Today, it is the nation’s largest privately-held short line and has more than 4,000 employees in 26 states and Australia. In one way, it differs from many Pittsburg companies: “We don’t build anything. We just serve people,” Webb said.

That’s something Midwesterners know how to do well, he added.

“There’s basic, good people here, with a tremendous gift of common sense — and I believe that dates back to the coal mining days — who have a work ethic of desiring to do better, of desiring to help the guy or gal next to you.”

But it was founded much like other local companies that have seen great success: Through entrepreneurism at a kitchen table.

Rick’s grandfather, Bus Johnson, was a rail engineer in the early days of Pittsburg. His son-in-law, Dick, began repairing railcars and also studied business management at PSU.

He saw a niche in serving customers by rail, and he rolled up his shirt sleeves and built an effective business model to fill that niche.

“Being from a small town, we make sure we put our employees’ needs and our customers’ needs first, and that’s paid off for the company as a whole,” his son said.

Their location was perfect: Right in the middle of the nation in Kansas — second only to Illinois in the number of railroad miles that crisscross the state.

They began on a handshake with a customer in Louisiana — a handshake contract that today is still in effect.


Harvey Dean is an unlikely success story. He almost dropped out of school, started his company with just $50, and earned no salary for the first four years.

His goal: To help teachers and ultimately, students like he had once been — students who needed to learn in a different way.

It worked. After founding Pitsco Education in 1971 in a basement, he employs 200 and has global sales that impact more than 8 million students.

He, too, has a jet at the airport. But he prefers not to talk about his company in terms of revenue or wealth, but of the difference it makes.

“Our purpose in life is to help kids,” he said. “Pitsco is a success not because of me, or how much we make, but because of its purpose.”

His company’s culture is built around that ideal. It also helps, he added, that the company has put an emphasis on innovative products, excellent customer service, and fast delivery.

Dean sees advantages to running a global business in Pittsburg: “Chief among them are good schools and our university. That means good potential for employees,” he said. “We also see a Midwestern attitude here, which is a very positive thing.”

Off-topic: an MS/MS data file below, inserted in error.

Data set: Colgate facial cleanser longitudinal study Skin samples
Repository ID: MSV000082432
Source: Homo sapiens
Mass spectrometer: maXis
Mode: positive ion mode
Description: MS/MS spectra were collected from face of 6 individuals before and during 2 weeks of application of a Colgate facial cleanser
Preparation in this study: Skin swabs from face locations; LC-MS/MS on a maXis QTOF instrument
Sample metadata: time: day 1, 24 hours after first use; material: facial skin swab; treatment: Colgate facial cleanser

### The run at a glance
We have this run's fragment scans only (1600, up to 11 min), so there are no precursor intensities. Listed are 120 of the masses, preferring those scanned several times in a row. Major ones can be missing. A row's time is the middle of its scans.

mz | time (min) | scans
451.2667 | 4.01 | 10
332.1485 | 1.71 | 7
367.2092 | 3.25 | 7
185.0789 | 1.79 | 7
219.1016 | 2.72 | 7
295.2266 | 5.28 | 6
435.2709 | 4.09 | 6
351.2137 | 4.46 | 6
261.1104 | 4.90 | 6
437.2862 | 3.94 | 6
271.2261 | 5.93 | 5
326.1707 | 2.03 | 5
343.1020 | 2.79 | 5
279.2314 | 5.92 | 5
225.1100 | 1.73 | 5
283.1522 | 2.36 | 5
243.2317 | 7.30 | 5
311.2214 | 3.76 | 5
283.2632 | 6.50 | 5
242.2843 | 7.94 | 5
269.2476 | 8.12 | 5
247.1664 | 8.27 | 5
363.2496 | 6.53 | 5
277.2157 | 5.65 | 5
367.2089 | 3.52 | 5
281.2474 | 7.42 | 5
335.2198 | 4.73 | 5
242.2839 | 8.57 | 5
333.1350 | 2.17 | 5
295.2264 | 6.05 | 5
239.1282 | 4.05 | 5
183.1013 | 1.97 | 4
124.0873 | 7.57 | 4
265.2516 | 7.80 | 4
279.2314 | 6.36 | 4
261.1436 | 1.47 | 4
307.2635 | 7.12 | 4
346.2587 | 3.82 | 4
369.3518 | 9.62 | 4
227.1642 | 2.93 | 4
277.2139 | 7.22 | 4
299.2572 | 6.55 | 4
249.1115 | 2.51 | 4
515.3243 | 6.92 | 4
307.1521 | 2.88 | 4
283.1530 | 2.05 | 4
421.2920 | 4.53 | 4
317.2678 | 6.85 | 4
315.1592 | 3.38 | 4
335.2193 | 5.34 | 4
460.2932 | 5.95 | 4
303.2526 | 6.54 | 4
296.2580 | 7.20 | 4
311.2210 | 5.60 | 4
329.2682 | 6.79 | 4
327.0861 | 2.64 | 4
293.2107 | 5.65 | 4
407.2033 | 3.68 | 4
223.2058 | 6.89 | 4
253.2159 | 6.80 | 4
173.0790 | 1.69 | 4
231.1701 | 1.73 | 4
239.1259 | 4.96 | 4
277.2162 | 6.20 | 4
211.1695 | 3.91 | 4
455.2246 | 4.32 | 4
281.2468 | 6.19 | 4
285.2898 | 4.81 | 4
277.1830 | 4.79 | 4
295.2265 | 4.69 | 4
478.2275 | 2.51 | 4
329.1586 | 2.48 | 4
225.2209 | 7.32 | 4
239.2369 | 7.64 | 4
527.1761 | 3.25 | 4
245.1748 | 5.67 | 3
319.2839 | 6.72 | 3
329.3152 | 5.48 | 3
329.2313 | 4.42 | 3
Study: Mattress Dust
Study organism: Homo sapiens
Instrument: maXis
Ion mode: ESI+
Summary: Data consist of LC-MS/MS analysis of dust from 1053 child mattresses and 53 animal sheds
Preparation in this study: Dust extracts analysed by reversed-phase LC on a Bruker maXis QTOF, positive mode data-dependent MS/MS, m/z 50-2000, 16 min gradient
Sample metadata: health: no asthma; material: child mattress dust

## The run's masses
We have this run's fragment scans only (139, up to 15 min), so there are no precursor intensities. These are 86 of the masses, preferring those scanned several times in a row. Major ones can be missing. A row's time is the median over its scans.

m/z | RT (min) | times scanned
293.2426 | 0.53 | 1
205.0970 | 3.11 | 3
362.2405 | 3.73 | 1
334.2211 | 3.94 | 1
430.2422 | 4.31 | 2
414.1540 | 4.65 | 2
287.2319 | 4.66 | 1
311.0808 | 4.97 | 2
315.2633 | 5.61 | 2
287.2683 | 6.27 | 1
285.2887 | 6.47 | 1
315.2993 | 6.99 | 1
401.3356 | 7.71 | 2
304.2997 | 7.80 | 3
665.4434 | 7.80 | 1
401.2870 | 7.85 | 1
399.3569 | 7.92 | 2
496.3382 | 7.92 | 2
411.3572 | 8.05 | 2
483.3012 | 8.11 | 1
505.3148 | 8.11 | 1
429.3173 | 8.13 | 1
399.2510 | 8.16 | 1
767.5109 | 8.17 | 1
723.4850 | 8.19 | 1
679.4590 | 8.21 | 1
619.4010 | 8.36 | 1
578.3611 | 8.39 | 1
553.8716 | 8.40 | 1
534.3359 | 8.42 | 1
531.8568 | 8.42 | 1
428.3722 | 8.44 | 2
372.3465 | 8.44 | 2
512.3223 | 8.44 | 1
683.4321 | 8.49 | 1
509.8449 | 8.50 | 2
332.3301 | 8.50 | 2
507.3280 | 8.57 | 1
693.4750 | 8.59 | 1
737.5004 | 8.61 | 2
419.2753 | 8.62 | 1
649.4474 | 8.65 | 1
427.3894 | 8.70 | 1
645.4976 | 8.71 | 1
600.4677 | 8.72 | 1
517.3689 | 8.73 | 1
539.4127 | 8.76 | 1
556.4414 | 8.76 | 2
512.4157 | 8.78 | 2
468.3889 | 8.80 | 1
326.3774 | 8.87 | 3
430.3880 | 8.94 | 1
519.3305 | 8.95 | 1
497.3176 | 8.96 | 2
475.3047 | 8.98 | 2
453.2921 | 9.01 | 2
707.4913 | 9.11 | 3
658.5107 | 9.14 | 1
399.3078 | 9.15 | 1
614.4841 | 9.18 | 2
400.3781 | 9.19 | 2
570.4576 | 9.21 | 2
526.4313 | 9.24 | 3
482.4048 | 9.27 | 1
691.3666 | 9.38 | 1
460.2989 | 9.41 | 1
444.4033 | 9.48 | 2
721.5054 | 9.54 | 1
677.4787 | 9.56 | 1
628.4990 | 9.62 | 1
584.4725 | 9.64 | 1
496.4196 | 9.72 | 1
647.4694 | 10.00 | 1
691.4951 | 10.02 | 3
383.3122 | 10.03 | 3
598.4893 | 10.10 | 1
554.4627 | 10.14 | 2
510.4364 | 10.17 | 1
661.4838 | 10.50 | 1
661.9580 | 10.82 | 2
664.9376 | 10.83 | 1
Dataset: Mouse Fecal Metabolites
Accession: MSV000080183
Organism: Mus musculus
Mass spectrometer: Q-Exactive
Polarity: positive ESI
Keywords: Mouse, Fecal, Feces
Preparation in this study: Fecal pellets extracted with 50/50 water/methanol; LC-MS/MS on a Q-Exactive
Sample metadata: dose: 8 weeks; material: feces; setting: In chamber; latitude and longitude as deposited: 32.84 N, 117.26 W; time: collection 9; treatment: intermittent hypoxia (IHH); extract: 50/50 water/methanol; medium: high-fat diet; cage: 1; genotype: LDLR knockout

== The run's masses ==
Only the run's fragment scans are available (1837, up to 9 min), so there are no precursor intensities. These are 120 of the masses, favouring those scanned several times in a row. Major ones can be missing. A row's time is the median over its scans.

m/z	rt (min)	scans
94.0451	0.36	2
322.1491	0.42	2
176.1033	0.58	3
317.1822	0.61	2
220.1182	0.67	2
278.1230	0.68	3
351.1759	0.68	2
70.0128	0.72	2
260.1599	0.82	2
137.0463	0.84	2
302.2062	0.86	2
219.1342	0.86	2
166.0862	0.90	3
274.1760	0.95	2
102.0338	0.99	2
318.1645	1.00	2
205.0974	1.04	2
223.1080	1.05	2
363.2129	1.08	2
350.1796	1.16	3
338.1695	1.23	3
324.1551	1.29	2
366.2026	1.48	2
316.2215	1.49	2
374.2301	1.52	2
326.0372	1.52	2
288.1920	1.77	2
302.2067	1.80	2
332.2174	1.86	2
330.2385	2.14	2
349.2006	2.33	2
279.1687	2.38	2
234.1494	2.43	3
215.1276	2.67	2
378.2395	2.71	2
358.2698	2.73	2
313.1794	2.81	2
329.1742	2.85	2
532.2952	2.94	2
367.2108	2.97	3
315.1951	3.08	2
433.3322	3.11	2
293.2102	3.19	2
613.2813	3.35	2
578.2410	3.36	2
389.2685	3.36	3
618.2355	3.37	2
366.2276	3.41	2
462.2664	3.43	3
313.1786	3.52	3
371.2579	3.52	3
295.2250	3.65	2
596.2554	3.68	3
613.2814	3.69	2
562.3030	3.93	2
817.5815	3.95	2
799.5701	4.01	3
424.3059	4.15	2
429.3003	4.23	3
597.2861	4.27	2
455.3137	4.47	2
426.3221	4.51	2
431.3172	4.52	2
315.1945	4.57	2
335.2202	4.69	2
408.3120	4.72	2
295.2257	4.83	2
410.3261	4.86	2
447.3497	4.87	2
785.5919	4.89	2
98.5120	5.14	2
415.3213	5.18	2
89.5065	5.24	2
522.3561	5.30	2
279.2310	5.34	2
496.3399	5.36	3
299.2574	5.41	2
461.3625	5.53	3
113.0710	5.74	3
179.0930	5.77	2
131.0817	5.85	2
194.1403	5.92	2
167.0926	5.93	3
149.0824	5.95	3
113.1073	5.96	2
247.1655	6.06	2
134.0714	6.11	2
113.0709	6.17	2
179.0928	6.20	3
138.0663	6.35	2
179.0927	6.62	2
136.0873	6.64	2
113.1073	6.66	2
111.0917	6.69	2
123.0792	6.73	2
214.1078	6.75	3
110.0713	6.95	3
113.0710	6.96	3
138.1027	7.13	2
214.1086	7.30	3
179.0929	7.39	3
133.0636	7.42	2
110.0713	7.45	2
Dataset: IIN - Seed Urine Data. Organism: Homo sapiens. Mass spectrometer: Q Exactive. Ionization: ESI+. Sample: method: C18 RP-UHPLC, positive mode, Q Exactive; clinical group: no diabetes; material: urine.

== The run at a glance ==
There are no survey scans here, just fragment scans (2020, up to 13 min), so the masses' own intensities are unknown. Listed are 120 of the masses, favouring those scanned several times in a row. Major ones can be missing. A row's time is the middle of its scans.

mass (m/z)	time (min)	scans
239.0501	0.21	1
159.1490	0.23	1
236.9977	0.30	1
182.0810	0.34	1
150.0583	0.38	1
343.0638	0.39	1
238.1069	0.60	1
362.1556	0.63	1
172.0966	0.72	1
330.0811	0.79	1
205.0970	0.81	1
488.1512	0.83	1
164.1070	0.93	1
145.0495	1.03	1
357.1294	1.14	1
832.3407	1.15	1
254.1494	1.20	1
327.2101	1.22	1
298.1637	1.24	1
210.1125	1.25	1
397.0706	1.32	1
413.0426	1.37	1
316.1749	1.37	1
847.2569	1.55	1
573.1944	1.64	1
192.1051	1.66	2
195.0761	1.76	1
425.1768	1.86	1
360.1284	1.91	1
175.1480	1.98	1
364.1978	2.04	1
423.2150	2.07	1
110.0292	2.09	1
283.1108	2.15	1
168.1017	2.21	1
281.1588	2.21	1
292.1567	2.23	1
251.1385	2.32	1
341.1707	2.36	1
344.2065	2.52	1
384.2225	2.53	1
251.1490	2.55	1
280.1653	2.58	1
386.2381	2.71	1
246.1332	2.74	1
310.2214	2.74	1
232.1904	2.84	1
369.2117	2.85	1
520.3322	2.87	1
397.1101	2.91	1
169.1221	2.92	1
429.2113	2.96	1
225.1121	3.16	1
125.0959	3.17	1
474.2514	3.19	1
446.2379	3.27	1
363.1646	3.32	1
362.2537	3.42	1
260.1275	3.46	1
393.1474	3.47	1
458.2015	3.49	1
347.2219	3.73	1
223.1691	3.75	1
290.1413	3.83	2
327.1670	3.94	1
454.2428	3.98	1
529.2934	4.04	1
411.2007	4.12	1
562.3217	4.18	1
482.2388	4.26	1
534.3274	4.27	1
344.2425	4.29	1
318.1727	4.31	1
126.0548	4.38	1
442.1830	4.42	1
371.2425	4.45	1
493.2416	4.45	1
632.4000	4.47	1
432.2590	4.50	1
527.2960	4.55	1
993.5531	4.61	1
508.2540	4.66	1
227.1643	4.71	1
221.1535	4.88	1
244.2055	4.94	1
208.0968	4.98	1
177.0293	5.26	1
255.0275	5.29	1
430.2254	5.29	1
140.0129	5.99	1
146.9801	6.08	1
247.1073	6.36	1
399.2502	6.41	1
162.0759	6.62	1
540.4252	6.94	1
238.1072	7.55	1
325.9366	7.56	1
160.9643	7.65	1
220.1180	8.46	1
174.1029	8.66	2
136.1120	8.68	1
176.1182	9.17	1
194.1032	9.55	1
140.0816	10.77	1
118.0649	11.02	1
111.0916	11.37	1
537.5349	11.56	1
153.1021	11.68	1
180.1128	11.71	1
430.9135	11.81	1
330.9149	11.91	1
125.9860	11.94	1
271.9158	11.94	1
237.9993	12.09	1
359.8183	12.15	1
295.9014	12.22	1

There was a time many years ago when Dean considered moving back to Oklahoma. But after returning there to assess a checklist of items, “there was no comparison,” he said.

“I also know a lot of people who have moved to Kansas City, and have come back again. There is something about the culture here that is family friendly, very trusting.”

Giving back

In turn, Dean has given back to the community by way of funding several projects: Teacher grants, construction projects at PSU, and hike-bike trails that promote active lifestyles, among other things.

He doesn’t like to take accolades for it, but when pressed, said that’s also a Midwestern thing. “I was brought up to understand that when you’re given a blessing, it’s your responsibility to bless others,” he said.

Brock, too, invests in the community and is a big supporter of PSU.

“It’s Pittsburg. It’s part of what we do,” Brock said. “It brings so much life to the community.”

As does Miller, and numerous other entrepreneurs who got their start here and decided to stay.

“Our people have to have a place to live, and we want them a great place to live,” Webb said. “Pittsburg has been really good to us, and we want to be really good to Pittsburg. We’re happy to give back. It’s what you’re supposed to do. It’s just that simple.”

Next generation

Even as entrepreneurs like Brock, Webb, Dean, and Miller celebrate milestones of longevity, the next generation of entrepreneurs is laying a new foundation in Pittsburg.

“When I was young, I dreamed of becoming an entrepreneur,” said Tyler Harrell, a Southeast Kansas native. “I wasn’t very clear at that the time on when, where, or how I would accomplish it, but did have the desire to make a difference.”

His grandfather started a Case Tractor dealership 60 years ago, and he grew up there working on equipment, selling parts, and learning the world of business. His father was a lifelong salesman, and Harrell admired how he took care of customers and built relationships.

After graduating from PSU, Harrell worked in Kansas City, but after gaining experience in product development, chose to return home to start his own firm: PRG Prototyping.

“We chose Pittsburg to be close to the university for recruiting purposes, and because both my wife’s family and my family are within a 45-minute drive,” Harrell said.

At 10 years old, his company is both young and small in comparison to Names & Numbers, Watco, Pitsco, and Miller’s, but he’s proud, he said, to have grown it to 14 employees who specialize in designing and building new products for entrepreneurs across the nation. He’s also happy with his choice in location.

“Pittsburg has been amazing for our internship program to recruit the best students, and turn those recruits into full-time employees from the company,” he said. “We also recruit from several of the Division 1 universities around the area for design and engineering talent.”

“We enjoy the small town feel that Pittsburg brings, but also the industry and established businesses, as well as being a part of a growing community,” he said.

Along the way, he’s looked to longtime, homegrown, established entrepreneurs as mentors.

“I’ve always tried to surround myself with successful, like-minded people,” he said.

“We’re lucky that here, in Pittsburg, there are many. And I think we’ll continue to see many more in coming years. It’s just that kind of place.”